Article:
## Presentation on theme: "Introduction to Seasonal Adjustment"— Presentation transcript:

Based on the: Australian Bureau of Statistics’ Information Paper: An Introductory Course on Time Series Analysis; Hungarian Central Statistical Office: Seasonal Adjustment Methods and Practices; Bundesbank, Robert Kirchner: X-12 ARIMA Seasonal Adjustment of Economic Data Training Course Artur Andrysiak Statistics Development and Analysis Section ESCAP

Overview What and why Basic concepts Methods Software
Recommended practices Step by step Issues Useful references

Seasonally adjusted and original series – Industrial Production Index (2005=100)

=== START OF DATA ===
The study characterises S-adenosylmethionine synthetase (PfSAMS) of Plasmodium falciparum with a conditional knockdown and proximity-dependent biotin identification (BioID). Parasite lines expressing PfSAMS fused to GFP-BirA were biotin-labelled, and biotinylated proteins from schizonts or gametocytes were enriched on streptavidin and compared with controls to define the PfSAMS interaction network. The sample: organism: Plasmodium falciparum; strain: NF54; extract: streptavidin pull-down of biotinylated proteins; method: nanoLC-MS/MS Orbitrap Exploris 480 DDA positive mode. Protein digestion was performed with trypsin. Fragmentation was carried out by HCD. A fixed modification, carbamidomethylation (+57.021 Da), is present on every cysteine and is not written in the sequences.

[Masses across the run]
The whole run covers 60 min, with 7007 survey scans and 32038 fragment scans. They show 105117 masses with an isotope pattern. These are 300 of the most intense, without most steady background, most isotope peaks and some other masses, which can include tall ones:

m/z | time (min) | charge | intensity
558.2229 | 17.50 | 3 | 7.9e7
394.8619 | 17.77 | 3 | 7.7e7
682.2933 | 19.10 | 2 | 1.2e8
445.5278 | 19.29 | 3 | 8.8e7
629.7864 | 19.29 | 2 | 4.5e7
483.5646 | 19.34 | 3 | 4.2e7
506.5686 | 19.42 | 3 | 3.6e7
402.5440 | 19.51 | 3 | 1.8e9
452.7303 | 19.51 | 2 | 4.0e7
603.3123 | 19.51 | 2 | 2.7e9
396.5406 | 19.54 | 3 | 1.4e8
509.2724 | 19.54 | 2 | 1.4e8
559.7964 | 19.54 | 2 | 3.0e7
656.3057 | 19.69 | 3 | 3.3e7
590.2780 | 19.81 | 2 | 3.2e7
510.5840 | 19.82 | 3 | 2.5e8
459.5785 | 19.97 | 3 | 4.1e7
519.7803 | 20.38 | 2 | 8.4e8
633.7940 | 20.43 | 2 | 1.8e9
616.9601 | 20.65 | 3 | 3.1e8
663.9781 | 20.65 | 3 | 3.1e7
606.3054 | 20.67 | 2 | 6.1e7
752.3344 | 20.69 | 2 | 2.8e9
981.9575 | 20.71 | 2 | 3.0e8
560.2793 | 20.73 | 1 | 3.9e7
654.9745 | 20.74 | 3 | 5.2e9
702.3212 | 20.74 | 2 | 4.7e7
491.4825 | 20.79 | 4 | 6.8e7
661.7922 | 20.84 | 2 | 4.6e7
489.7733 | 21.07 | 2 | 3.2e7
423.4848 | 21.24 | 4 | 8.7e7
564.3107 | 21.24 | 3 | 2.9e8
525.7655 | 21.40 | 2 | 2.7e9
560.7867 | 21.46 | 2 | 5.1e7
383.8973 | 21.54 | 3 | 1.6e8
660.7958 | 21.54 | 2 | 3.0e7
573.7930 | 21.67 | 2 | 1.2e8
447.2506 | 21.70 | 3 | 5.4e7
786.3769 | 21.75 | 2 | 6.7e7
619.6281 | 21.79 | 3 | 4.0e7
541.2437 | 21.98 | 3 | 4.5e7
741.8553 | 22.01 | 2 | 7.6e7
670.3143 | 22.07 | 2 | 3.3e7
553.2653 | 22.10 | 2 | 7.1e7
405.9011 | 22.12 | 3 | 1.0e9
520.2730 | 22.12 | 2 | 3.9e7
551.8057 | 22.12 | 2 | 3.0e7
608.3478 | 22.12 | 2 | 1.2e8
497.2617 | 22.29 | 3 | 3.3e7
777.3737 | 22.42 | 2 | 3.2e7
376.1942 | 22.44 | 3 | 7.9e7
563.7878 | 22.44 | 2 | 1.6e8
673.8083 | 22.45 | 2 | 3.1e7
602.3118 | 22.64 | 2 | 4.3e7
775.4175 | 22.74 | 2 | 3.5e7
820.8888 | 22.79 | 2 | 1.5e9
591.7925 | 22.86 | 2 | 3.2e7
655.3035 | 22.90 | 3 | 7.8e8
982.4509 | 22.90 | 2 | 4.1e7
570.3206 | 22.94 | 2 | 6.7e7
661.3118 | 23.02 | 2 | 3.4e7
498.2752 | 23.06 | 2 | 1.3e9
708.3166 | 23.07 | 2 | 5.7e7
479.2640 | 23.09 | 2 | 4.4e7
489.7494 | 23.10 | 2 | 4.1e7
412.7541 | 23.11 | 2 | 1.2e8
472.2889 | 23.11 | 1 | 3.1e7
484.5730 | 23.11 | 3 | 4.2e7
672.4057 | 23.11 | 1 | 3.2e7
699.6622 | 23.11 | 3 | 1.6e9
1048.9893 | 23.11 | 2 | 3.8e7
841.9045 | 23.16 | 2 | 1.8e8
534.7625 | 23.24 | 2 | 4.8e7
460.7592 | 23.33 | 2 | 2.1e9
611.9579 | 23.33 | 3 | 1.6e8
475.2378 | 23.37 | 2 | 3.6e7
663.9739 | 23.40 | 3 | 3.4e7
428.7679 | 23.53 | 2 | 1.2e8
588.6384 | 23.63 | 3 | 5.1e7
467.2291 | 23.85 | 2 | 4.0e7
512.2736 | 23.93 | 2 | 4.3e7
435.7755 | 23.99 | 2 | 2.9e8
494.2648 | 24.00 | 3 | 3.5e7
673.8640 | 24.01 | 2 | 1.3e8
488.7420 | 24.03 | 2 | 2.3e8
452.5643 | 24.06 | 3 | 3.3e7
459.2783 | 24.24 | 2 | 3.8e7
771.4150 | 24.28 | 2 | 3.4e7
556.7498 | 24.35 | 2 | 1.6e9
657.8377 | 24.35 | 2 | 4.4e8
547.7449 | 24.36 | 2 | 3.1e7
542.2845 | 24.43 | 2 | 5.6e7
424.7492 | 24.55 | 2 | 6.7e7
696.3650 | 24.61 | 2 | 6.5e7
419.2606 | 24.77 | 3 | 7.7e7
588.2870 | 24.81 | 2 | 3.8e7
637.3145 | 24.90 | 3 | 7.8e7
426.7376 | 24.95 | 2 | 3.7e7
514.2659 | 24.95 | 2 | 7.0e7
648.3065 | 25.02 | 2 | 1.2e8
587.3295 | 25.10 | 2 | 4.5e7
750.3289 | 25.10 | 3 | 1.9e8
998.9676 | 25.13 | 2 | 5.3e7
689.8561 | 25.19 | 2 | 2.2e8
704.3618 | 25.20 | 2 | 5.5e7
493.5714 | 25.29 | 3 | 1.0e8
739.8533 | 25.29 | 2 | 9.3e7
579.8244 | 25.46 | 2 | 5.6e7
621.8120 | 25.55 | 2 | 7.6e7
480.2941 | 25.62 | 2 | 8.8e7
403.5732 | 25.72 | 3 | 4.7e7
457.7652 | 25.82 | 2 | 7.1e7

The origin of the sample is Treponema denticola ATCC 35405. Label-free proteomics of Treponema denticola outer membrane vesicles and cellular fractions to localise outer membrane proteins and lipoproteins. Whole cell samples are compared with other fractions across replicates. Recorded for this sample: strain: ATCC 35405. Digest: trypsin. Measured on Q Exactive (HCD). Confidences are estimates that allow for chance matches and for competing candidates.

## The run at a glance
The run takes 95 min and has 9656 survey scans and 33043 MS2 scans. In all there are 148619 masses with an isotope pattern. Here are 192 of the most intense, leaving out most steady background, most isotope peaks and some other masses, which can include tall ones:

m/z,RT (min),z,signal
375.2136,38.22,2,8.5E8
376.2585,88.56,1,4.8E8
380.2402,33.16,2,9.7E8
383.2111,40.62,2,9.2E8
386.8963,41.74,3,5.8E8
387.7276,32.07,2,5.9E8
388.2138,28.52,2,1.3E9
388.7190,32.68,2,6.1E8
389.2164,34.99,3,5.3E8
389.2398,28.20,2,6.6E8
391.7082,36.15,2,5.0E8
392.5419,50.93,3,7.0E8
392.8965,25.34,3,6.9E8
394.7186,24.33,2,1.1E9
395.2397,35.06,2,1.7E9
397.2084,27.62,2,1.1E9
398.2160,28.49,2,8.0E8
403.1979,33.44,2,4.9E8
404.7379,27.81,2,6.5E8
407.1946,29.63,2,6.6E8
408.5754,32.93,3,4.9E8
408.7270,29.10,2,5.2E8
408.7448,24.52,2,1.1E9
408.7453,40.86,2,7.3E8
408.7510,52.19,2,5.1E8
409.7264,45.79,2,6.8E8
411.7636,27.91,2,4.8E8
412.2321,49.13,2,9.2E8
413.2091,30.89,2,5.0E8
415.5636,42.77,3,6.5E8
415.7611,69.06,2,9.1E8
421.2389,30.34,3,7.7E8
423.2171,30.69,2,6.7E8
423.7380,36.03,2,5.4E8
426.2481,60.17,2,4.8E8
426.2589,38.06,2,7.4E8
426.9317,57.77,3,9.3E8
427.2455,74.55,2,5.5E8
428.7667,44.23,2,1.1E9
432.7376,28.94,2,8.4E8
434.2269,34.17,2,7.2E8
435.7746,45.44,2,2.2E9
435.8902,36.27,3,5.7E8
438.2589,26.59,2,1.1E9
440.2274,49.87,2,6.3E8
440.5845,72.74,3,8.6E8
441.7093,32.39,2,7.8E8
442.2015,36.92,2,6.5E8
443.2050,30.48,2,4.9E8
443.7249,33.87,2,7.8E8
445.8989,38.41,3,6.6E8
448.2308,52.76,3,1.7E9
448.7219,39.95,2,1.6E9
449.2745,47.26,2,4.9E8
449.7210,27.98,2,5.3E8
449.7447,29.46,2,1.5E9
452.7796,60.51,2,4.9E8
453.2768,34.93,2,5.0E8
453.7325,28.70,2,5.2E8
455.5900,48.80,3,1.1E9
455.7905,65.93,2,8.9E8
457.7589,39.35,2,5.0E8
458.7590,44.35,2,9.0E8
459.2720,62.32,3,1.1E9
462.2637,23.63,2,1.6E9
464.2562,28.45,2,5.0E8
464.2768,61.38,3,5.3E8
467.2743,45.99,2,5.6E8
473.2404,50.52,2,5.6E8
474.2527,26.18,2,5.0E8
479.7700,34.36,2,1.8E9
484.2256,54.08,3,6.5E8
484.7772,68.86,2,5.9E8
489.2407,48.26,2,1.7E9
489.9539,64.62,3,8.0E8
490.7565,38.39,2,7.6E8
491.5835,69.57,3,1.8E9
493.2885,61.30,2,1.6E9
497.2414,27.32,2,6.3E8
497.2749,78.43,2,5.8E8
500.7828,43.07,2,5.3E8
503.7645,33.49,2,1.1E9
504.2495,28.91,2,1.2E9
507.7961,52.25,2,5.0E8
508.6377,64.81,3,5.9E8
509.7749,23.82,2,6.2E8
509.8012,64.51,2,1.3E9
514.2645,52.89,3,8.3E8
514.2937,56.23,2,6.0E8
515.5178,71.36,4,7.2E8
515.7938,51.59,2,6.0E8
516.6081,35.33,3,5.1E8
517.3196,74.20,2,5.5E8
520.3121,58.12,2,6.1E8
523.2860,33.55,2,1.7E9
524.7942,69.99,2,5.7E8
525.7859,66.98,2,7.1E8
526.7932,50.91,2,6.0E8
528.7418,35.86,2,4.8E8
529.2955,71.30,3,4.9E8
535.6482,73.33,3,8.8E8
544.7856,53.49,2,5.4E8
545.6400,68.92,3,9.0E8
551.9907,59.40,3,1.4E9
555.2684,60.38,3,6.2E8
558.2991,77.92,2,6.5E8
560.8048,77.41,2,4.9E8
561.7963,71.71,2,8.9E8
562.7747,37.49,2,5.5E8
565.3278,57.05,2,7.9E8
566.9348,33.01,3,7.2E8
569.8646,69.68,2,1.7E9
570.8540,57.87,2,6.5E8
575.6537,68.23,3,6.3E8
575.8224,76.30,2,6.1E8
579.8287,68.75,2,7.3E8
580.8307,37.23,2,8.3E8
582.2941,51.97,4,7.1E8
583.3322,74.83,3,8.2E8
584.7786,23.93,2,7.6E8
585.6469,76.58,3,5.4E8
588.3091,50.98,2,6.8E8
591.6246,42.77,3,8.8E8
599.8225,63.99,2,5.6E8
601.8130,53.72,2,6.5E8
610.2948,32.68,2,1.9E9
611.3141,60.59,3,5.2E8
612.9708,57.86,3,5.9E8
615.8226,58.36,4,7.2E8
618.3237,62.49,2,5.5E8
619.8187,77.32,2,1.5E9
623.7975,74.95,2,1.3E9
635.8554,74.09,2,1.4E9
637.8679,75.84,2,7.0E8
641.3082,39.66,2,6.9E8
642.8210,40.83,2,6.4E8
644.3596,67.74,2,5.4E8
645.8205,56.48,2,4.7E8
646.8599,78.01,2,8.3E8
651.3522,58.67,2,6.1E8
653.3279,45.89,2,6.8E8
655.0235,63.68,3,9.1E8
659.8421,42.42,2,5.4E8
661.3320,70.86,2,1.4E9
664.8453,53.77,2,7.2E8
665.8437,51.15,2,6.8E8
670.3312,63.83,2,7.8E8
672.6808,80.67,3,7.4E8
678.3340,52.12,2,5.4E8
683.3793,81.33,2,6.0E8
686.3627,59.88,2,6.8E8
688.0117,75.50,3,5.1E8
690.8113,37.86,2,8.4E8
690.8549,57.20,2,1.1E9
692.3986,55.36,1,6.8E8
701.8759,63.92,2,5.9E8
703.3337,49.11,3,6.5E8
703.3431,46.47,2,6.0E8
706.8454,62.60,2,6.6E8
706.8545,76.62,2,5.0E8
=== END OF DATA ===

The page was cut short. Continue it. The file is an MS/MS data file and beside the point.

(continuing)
IIP percentage change from December 2009 to January 2010
Armenia Japan (Mining and Manufacturing only) Russian Federation United States Original -12.17% -9.83% -20.41 0.54% SA 14.06% 4.31% -4.58 0.86%

to aid in short term forecasting to aid in relating time series to other series or extreme events including comparison of timeseries from different countries to allow series to be compared from month to month, quarter to quarter

Seasonal adjustment Seasonal adjustment is an analysis technique that estimates and then removes from a series influences that are systematic and calendar related. A seasonally adjusted series can be formed by removing the systematic calendar related influences from the original series. A trend series is then derived by removing the remaining irregular influences from the seasonally adjusted series.

The aim of seasonal adjustment is to eliminate seasonal and working day effects. Hence there are no seasonal and working-day effects in a perfectly seasonally adjusted series Source: Bundesbank